Governor Will Prosecute Doctors Who Perform Abortions

South Dakota Gov. Kristi Noem (R) announced on Sunday that her state will be prosecuting doctors who perform abortions.

In 2005, lawmakers in South Dakota passed two pieces of legislation that would make abortion illegal if the Supreme Court ever overturned Roe v. Wade. The legislation is known as a “trigger law,” and was very specific, stating that it goes into effect “on the date that the states are recognized by the United States Supreme Court to have the authority to regulate or prohibit abortion at all stages of pregnancy.”

According to the law, abortion is now a Class 6 felony in South Dakota, and is punishable by up to two years in prison and up to a $4,000 fine.

Speaking on CBS’s “Face the Nation,” Noem said that while South Dakota would prosecute doctors who violate the ban on abortions, mothers would not be prosecuted.

“We’ll continue to have those debates on how we can support these mothers and what it means to really make sure we are not prosecuting mothers ever in a situation like this,” the Republican governor said. “It will always be focused toward those doctors who knowingly break the law to perform abortions in our state.”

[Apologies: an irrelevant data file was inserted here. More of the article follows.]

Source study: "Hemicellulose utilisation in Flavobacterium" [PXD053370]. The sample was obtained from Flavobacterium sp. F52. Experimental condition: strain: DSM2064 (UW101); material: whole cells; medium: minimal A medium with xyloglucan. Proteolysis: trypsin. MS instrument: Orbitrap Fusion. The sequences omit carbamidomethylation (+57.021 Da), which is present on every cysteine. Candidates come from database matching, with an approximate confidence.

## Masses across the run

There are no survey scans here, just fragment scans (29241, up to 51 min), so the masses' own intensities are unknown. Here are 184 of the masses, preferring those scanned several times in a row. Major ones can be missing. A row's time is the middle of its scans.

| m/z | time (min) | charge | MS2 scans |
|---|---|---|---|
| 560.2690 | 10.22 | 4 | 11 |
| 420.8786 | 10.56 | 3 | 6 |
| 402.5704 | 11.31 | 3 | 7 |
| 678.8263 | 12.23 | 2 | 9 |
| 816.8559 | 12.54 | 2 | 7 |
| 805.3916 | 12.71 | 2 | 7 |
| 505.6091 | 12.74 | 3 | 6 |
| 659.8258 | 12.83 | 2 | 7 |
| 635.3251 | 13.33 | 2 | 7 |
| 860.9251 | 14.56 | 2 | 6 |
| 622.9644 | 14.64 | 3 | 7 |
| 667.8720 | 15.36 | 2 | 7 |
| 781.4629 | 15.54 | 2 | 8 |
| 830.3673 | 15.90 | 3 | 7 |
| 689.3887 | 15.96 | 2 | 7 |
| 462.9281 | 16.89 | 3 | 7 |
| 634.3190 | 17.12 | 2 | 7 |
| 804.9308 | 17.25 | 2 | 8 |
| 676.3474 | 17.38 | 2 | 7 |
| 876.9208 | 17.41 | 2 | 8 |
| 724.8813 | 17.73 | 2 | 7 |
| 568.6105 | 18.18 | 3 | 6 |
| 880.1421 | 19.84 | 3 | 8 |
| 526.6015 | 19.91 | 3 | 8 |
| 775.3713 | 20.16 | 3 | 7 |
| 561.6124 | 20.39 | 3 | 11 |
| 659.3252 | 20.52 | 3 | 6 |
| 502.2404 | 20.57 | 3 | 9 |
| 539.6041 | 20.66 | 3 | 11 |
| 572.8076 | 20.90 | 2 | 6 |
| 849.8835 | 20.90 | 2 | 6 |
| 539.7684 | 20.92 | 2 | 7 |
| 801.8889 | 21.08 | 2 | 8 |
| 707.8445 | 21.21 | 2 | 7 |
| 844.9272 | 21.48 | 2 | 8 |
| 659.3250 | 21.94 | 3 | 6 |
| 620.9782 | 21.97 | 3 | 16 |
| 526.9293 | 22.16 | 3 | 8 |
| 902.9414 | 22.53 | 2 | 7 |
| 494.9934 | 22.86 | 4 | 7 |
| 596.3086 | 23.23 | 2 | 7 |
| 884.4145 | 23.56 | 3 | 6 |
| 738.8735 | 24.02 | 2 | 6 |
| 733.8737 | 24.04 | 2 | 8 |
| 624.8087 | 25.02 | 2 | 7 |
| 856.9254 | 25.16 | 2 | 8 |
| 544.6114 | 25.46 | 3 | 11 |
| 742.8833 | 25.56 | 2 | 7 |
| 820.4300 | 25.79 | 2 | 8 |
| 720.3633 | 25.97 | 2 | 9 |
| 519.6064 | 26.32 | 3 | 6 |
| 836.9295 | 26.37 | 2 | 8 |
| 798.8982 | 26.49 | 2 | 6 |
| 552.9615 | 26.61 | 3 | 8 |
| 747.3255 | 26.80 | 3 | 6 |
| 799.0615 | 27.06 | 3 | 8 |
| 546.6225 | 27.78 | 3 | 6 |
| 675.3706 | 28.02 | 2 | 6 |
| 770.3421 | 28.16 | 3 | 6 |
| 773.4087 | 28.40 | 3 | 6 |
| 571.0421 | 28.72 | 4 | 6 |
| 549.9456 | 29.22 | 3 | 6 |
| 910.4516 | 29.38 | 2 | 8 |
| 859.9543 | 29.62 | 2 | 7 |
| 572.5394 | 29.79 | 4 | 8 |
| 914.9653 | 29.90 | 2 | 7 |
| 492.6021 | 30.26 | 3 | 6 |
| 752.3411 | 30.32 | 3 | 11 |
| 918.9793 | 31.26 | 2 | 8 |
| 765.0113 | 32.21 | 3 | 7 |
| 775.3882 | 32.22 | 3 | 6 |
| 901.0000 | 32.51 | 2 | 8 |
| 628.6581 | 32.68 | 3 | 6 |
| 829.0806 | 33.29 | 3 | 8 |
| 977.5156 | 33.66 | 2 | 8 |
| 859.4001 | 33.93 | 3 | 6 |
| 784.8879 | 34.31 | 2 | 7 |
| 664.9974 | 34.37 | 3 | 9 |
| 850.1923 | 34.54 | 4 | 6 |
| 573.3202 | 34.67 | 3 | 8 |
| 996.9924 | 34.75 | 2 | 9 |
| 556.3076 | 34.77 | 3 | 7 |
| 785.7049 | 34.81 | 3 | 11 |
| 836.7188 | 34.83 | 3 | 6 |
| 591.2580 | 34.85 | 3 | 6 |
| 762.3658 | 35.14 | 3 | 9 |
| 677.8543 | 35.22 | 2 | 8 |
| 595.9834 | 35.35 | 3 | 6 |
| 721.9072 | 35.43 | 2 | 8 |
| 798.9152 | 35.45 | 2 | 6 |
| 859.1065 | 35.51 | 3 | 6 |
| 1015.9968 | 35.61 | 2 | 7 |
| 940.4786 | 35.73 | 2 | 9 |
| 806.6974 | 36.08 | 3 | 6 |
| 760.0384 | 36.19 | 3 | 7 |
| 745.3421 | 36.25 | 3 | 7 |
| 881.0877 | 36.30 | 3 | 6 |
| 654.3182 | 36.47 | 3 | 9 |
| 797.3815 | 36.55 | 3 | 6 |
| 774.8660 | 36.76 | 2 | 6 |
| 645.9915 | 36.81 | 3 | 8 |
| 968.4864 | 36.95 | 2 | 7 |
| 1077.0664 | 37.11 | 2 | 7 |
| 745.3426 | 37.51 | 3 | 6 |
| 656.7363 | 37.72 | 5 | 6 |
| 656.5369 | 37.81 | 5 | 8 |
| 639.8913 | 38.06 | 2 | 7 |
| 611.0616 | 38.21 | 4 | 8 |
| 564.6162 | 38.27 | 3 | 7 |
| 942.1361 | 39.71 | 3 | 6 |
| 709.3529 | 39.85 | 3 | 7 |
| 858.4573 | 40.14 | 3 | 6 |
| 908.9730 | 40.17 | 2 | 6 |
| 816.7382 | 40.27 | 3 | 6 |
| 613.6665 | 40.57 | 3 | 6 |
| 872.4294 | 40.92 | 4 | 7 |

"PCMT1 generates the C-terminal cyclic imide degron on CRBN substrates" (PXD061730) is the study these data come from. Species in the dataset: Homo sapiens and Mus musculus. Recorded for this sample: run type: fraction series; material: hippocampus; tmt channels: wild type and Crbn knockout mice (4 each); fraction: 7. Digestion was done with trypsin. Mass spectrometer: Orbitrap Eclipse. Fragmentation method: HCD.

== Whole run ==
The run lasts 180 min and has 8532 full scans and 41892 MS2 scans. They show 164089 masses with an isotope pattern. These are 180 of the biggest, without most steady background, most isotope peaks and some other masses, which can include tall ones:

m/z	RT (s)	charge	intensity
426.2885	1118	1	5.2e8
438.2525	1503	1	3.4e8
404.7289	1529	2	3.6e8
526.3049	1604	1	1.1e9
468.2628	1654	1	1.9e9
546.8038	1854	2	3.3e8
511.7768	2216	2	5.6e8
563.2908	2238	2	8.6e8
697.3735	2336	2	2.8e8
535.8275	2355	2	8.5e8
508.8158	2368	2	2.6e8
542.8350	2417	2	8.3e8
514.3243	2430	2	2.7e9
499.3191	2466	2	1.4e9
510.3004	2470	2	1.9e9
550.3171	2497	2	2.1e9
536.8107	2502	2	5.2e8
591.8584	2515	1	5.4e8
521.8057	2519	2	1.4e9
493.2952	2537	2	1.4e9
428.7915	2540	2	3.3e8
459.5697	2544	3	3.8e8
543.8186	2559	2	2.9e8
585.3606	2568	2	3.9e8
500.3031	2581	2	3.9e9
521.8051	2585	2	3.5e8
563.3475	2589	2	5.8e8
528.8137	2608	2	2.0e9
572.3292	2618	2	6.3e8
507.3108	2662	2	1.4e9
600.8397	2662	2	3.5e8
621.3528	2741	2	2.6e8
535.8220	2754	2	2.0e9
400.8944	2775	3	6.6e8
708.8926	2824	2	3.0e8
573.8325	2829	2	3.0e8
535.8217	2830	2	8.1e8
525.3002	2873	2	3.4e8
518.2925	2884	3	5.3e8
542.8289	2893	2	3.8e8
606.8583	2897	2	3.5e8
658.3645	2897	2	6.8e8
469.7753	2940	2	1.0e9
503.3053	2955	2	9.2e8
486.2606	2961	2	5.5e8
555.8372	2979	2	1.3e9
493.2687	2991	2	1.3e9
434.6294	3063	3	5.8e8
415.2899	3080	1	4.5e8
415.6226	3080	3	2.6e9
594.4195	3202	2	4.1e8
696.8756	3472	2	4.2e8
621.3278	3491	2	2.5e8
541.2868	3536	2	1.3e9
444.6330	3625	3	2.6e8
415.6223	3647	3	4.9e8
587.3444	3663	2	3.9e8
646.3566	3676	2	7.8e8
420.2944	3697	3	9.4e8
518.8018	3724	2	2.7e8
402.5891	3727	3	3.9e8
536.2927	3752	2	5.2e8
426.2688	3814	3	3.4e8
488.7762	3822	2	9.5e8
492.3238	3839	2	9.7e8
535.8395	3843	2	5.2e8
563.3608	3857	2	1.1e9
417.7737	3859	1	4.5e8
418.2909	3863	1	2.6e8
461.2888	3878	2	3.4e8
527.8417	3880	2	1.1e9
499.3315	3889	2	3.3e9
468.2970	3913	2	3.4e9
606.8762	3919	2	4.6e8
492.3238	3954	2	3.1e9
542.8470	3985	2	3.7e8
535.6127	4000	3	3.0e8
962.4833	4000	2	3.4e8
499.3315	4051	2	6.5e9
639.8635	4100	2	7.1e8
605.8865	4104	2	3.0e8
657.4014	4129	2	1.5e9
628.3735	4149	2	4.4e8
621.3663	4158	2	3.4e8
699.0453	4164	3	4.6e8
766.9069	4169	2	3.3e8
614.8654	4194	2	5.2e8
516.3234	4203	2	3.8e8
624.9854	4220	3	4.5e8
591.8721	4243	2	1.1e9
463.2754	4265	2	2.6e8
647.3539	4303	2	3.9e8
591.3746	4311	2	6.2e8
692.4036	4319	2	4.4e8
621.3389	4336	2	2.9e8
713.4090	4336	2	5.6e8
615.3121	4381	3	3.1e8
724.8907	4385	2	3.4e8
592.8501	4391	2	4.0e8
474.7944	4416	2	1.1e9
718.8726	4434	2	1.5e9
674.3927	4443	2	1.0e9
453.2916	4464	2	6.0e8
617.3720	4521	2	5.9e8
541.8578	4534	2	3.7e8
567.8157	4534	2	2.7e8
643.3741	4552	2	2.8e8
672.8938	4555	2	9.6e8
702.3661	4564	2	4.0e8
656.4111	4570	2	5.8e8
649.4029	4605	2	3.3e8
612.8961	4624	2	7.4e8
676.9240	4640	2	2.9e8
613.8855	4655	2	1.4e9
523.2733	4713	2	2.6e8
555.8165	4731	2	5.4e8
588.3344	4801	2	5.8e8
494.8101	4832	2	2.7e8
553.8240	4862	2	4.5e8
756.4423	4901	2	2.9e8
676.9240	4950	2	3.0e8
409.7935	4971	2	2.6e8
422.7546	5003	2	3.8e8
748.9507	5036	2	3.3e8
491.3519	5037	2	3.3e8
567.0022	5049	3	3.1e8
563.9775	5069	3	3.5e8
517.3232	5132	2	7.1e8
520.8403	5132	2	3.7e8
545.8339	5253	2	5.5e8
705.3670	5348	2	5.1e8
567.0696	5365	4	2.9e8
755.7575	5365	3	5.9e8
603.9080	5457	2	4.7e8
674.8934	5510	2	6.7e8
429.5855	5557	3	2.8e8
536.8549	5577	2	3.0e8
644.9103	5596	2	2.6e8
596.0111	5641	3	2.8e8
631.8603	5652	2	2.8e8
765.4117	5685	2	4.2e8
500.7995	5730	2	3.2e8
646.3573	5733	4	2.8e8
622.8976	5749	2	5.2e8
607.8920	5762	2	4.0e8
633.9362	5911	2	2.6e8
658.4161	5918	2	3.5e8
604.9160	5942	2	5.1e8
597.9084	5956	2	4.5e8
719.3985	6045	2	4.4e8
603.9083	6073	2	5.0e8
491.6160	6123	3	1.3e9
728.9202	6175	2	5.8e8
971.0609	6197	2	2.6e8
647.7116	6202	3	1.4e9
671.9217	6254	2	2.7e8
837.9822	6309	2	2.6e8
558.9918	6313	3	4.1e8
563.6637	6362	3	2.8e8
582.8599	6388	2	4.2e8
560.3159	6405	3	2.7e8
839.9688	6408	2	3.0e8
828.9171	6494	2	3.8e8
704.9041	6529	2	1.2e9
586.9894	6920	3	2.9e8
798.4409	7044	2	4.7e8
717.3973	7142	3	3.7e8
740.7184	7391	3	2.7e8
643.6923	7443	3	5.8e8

According to reporting from The Hill, South Dakota’s ban on abortions does not have any exceptions for rape or incest. The only exception to this law would be cases in which it was necessary to save the life of the mother.

Noem also discussed her plans, which are included in a bill she has proposed, to ban telemedicine appointments for abortions and to stop care providers from mailing abortion pills to women following online consultation.

“We know so much more using technology and science than we did even 10, 15 years ago about what these babies go through and the pain they feel in the womb,” she said. “We’re putting resources in front of these women and walking alongside them, getting them the healthcare, the mental health counseling services they need.”